Rod Sullivan, Supervisor, Johnson County, Iowa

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February 21, 2010

Sullivan’s Salvos 2/23/10

I have observed the recent Tea Party movement with great interest. The protesters obviously lean more right than left, but I see a great deal of populist rage among the protesters.

Populism can come from left, center, or right on the political spectrum. I have always viewed myself as a populist, and I have always felt that the Democratic Party is most successful when it stays close to its populist underpinnings. I wish Democrats in all elected offices spent more time thinking about the little gal/guy.

Still, it has always seemed to me that Democratic Party represents a more populist platform than the Republicans. With a few notable exceptions, it seems that the Democratic Party platform should have greater appeal to the average gal/guy. The fact that Dems are not faring well on the national stage is due in large part the fact that they have veered away from the populist issues that matter to Americans.

Some very interesting analysis from Nate Silver at backs this up.

I urge you to follow the link and read the whole article at:

In summary: of 25 issues, Obama's position appears to be on the side of public opinion on 14: the bank tax, repealing the Bush tax cuts for the wealthy, campaign finance, the credit card bill, D.C. voting rights, fair pay, financial regulation, gays in the military, hate crimes, the jobs bill, mortgage relief, PAYGO, SCHIP, and Sotomayor.

Obama would appear to be on the wrong side of public opinion on five issues: the GM/Chrysler bailout, Guantanamo Bay, health care, the extension of the TARP program, and terrorist trials. On the other six issues, the polling is probably too ambiguous to render a clear verdict.

While I find this interesting, polls are only worth so much. There is an inherent flaw in attempting to govern by polls. For one thing, polls are merely a picture in time, whereas public opinion is in constant flux. Another issue is that it is tough to ask the right questions. Follow ups are often not permitted.

Even when the polling data is good, using it can be problematic. For example, polls will pretty much always say that people want more government services, yet want to pay less in taxes. How does one use that data? Similarly, polls always show that while folks dislike Congress, they tend to like and respect their own Representative.

Obviously, there is more to governing than simply following public opinion. For example, in the 1940s, 50s, and 60s it took courage from Presidents of both parties to end the most egregious racist policies in the US. The end of Jim Crow may not have been popular with most Americans of that era, but it was the right thing to do.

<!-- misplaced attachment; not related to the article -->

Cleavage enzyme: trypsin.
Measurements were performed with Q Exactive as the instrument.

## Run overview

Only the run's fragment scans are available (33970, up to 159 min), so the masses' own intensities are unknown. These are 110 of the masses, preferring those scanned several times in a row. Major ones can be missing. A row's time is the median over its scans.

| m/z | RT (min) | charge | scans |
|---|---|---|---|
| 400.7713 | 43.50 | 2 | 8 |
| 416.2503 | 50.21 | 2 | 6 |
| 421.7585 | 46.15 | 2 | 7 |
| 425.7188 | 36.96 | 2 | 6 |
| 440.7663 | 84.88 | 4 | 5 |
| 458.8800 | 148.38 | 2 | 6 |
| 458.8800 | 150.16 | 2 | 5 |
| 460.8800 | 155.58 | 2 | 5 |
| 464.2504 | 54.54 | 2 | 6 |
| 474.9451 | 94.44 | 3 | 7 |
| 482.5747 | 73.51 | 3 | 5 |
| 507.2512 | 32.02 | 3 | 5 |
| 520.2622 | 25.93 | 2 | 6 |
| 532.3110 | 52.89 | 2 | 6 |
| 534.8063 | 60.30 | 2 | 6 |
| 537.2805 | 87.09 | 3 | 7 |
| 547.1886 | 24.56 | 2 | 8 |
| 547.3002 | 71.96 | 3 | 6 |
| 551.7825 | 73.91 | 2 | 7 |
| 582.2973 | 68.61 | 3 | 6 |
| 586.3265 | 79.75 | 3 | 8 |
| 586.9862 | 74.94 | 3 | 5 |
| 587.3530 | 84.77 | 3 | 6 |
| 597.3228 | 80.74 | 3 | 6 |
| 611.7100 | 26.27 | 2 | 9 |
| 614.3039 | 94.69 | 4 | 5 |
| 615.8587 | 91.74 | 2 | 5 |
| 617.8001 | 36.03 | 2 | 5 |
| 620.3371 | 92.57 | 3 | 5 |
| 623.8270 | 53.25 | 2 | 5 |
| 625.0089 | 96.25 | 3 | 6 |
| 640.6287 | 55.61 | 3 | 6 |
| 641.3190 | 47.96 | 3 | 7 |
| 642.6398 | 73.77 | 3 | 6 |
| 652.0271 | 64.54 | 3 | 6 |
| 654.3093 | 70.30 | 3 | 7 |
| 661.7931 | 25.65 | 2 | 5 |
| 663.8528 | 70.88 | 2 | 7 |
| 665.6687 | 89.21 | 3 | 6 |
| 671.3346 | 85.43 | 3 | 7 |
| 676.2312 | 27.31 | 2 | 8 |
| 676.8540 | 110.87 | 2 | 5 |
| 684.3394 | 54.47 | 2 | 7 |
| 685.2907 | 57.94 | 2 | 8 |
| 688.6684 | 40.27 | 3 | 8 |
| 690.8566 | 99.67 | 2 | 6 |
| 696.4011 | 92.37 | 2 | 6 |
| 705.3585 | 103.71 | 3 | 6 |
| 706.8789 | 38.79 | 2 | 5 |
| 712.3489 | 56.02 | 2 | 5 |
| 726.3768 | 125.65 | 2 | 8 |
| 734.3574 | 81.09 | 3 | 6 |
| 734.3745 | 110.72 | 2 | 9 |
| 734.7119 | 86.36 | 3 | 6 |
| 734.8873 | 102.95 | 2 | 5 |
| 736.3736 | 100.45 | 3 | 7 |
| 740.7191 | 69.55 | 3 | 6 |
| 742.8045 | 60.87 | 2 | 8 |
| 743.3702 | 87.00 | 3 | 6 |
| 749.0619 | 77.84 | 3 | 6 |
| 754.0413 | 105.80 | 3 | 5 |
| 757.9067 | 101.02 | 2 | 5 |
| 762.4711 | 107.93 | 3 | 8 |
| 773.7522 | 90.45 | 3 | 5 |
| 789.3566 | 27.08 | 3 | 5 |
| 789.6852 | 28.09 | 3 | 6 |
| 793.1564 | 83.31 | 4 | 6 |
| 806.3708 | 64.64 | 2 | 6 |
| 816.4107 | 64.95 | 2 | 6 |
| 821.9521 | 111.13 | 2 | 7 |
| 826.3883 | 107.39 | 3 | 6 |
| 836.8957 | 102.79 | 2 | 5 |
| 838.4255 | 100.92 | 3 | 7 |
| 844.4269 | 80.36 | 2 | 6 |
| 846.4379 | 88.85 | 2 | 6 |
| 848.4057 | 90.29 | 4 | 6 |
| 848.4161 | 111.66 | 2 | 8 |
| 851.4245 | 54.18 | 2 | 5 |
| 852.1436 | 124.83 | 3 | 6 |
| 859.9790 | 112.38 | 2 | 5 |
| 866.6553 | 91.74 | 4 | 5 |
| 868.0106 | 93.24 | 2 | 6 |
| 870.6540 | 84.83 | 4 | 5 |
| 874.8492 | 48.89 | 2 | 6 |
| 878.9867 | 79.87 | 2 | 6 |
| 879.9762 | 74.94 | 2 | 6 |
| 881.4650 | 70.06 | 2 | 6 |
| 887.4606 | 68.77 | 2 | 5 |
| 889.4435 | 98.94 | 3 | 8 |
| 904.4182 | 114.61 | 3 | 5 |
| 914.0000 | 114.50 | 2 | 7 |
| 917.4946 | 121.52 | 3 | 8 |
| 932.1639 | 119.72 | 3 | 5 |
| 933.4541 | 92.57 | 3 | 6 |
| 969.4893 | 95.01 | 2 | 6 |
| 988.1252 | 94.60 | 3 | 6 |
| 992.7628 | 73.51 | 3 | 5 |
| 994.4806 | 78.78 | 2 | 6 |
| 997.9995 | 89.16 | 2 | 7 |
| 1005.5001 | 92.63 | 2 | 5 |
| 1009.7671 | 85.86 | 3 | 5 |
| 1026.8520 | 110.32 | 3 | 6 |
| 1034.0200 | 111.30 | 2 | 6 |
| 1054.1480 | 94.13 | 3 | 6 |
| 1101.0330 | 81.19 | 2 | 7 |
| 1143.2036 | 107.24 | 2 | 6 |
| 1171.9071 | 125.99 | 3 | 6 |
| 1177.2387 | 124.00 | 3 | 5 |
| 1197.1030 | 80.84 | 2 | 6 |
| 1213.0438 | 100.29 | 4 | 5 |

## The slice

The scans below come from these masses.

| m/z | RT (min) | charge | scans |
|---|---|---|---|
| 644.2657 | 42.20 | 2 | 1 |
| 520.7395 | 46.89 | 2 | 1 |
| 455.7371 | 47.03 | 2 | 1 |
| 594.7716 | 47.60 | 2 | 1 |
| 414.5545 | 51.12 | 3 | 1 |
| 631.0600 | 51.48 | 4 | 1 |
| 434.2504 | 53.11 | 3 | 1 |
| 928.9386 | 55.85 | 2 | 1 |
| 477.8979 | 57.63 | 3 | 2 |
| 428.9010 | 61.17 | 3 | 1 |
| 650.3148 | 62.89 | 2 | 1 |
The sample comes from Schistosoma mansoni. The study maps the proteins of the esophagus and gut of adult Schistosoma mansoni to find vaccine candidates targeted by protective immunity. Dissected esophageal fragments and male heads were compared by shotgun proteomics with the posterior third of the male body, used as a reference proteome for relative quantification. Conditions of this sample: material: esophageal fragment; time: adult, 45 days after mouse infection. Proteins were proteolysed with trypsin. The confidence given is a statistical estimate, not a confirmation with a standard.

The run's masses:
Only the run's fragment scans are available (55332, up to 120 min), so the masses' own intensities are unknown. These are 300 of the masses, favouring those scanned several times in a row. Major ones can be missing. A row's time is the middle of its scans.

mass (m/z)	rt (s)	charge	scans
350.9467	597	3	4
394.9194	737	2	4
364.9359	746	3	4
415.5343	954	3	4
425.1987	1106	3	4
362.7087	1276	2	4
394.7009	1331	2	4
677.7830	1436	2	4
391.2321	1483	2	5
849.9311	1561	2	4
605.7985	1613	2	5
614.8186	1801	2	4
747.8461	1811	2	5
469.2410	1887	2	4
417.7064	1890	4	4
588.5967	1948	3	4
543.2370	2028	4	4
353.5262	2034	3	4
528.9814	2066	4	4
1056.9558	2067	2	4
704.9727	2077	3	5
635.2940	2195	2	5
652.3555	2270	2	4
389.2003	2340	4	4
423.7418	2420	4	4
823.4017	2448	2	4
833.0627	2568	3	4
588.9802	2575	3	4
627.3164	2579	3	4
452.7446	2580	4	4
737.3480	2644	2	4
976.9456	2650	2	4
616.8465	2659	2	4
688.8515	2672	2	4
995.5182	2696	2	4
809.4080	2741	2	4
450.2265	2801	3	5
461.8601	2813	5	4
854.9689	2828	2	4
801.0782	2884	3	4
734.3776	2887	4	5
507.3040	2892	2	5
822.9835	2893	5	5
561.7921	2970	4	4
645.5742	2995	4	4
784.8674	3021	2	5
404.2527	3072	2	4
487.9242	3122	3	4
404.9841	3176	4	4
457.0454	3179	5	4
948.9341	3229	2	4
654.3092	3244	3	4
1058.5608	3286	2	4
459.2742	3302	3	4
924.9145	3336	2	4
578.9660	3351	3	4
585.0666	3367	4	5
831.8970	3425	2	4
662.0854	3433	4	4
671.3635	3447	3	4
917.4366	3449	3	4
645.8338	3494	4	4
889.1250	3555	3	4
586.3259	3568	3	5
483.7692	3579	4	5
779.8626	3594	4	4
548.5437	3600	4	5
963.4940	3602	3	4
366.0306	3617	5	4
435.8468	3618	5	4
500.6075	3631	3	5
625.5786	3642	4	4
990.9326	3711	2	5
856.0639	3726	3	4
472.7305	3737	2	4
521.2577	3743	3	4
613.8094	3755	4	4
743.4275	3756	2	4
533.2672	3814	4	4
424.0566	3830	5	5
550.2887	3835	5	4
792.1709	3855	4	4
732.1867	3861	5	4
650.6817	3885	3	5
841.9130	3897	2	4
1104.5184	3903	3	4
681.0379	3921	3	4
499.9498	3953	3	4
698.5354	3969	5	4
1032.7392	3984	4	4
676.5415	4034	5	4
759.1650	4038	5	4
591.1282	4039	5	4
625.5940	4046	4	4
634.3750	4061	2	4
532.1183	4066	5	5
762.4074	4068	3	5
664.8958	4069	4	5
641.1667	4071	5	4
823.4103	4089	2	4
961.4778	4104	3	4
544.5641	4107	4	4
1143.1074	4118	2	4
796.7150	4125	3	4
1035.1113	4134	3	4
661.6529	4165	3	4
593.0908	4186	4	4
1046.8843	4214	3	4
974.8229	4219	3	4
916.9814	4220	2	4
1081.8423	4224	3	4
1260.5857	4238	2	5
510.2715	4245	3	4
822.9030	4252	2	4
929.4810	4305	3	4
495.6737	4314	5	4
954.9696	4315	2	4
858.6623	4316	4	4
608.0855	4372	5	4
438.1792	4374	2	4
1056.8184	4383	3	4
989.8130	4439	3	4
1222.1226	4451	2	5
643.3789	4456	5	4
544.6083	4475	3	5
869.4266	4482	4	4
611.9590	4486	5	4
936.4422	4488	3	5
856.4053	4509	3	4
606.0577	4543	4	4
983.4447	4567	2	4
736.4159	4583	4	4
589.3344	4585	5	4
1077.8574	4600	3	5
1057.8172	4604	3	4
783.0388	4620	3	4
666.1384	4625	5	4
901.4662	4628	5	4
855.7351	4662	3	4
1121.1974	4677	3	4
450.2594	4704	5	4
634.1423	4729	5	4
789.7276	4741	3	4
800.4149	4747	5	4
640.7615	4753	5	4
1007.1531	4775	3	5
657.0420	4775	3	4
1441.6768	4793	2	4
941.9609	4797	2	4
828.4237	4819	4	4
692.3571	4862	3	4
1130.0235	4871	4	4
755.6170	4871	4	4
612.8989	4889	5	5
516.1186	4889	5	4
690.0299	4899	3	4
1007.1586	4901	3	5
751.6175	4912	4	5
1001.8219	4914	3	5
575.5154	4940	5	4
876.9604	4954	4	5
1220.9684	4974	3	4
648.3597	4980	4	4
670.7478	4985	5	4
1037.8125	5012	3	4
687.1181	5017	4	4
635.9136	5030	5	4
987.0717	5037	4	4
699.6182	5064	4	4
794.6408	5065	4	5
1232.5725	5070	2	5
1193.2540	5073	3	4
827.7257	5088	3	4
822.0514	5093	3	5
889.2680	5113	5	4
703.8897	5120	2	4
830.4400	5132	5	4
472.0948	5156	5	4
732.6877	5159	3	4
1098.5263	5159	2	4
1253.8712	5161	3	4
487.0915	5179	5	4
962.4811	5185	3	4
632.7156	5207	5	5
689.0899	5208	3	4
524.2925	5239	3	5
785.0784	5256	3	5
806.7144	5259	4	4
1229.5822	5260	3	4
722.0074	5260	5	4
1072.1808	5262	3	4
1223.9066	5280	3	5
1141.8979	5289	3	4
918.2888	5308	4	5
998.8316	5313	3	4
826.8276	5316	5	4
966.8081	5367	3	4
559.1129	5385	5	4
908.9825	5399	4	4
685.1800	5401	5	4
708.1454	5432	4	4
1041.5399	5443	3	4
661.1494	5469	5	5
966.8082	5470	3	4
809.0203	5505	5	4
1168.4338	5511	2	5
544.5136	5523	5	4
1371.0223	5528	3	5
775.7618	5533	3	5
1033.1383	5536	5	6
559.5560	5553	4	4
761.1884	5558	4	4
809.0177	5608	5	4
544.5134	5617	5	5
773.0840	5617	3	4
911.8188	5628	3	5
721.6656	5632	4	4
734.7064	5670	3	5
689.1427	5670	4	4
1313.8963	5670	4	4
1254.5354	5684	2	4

On the other hand, routinely failing to listen to public opinion is a surefire recipe for disaster. Time will tell if our leaders grasp this notion.

A quick follow-up on a couple issues highlighted in recent editions of Salvos:

While much of the damage is done, you still have an opportunity to ask the Joint Emergency Communication Center (JECC) Board to back off on hiring for several unnecessary positions. See and for more info.

On another topic, Iowa City acted on annexing 132 acres of land just north of I-80. Now is the time to begin charging an impact fee to developers in this area! I do not want to say “I told you so” in 20 years; I want us to do this correctly now! For more info, see

Save the date! Night of 1,000 Dinners—Haiti Benefit is going to be held Thursday, March 4 from 5-7pm at the Old Brick. Tickets are $10 and proceeds will go to the United Nations Development Fund for Women’s (UNIFEM) efforts in Haiti.

This year’s event (like in previous years) will feature international foods, speakers, and music. This year’s speakers are Drs. Ginny and Chris Buresh two Iowa City locals who recently organized a medical aid trip to Haiti.

The Iowa UNA is currently looking for cosponsors ($50 or more and/or food) and for food donors. If you’re interested, please let me know and I’ll pass it on.

The Iowa City Chamber of Commerce Agribusiness/Bioscience Committee is providing two scholarship opportunities for youth involved in agriculture. The first scholarship is the “2010 Outstanding Farm Youth Scholarship.” The applicant for this scholarship must demonstrate exceptional achievement in farming, academics and community involvement. 2010 high school graduates who live in Johnson County are eligible for the $750 scholarship.

The second scholarship is the “Community Foundation of Johnson County and Iowa City Area Chamber of Commerce Flood 2008 Agriculture Scholarship” This scholarship is intended for individuals involved in agriculture who were directly affected by the flood of 2008. Finalists will go through an interview. Scholarships would range from $500-$2500, at the discretion of the selection committee.

To learn more about either scholarship contact Heather Johnson at 337-9637 or Applications are due April 1 to the Iowa City Area Chamber of Commerce.

DID YOU KNOW? Iowa City had 270 homes damaged to the tune of $52 million in the floods of 2008. (Source: Iowa City.)

Anyone interested in learning more about County government should take a look at the County website-

"Sullivan’s Salvos" is sent once per week to any interested party. It will give a brief update on issues of interest to Johnson County residents.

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As always, feel free to contact me at 354-7199 or I look forward to serving you!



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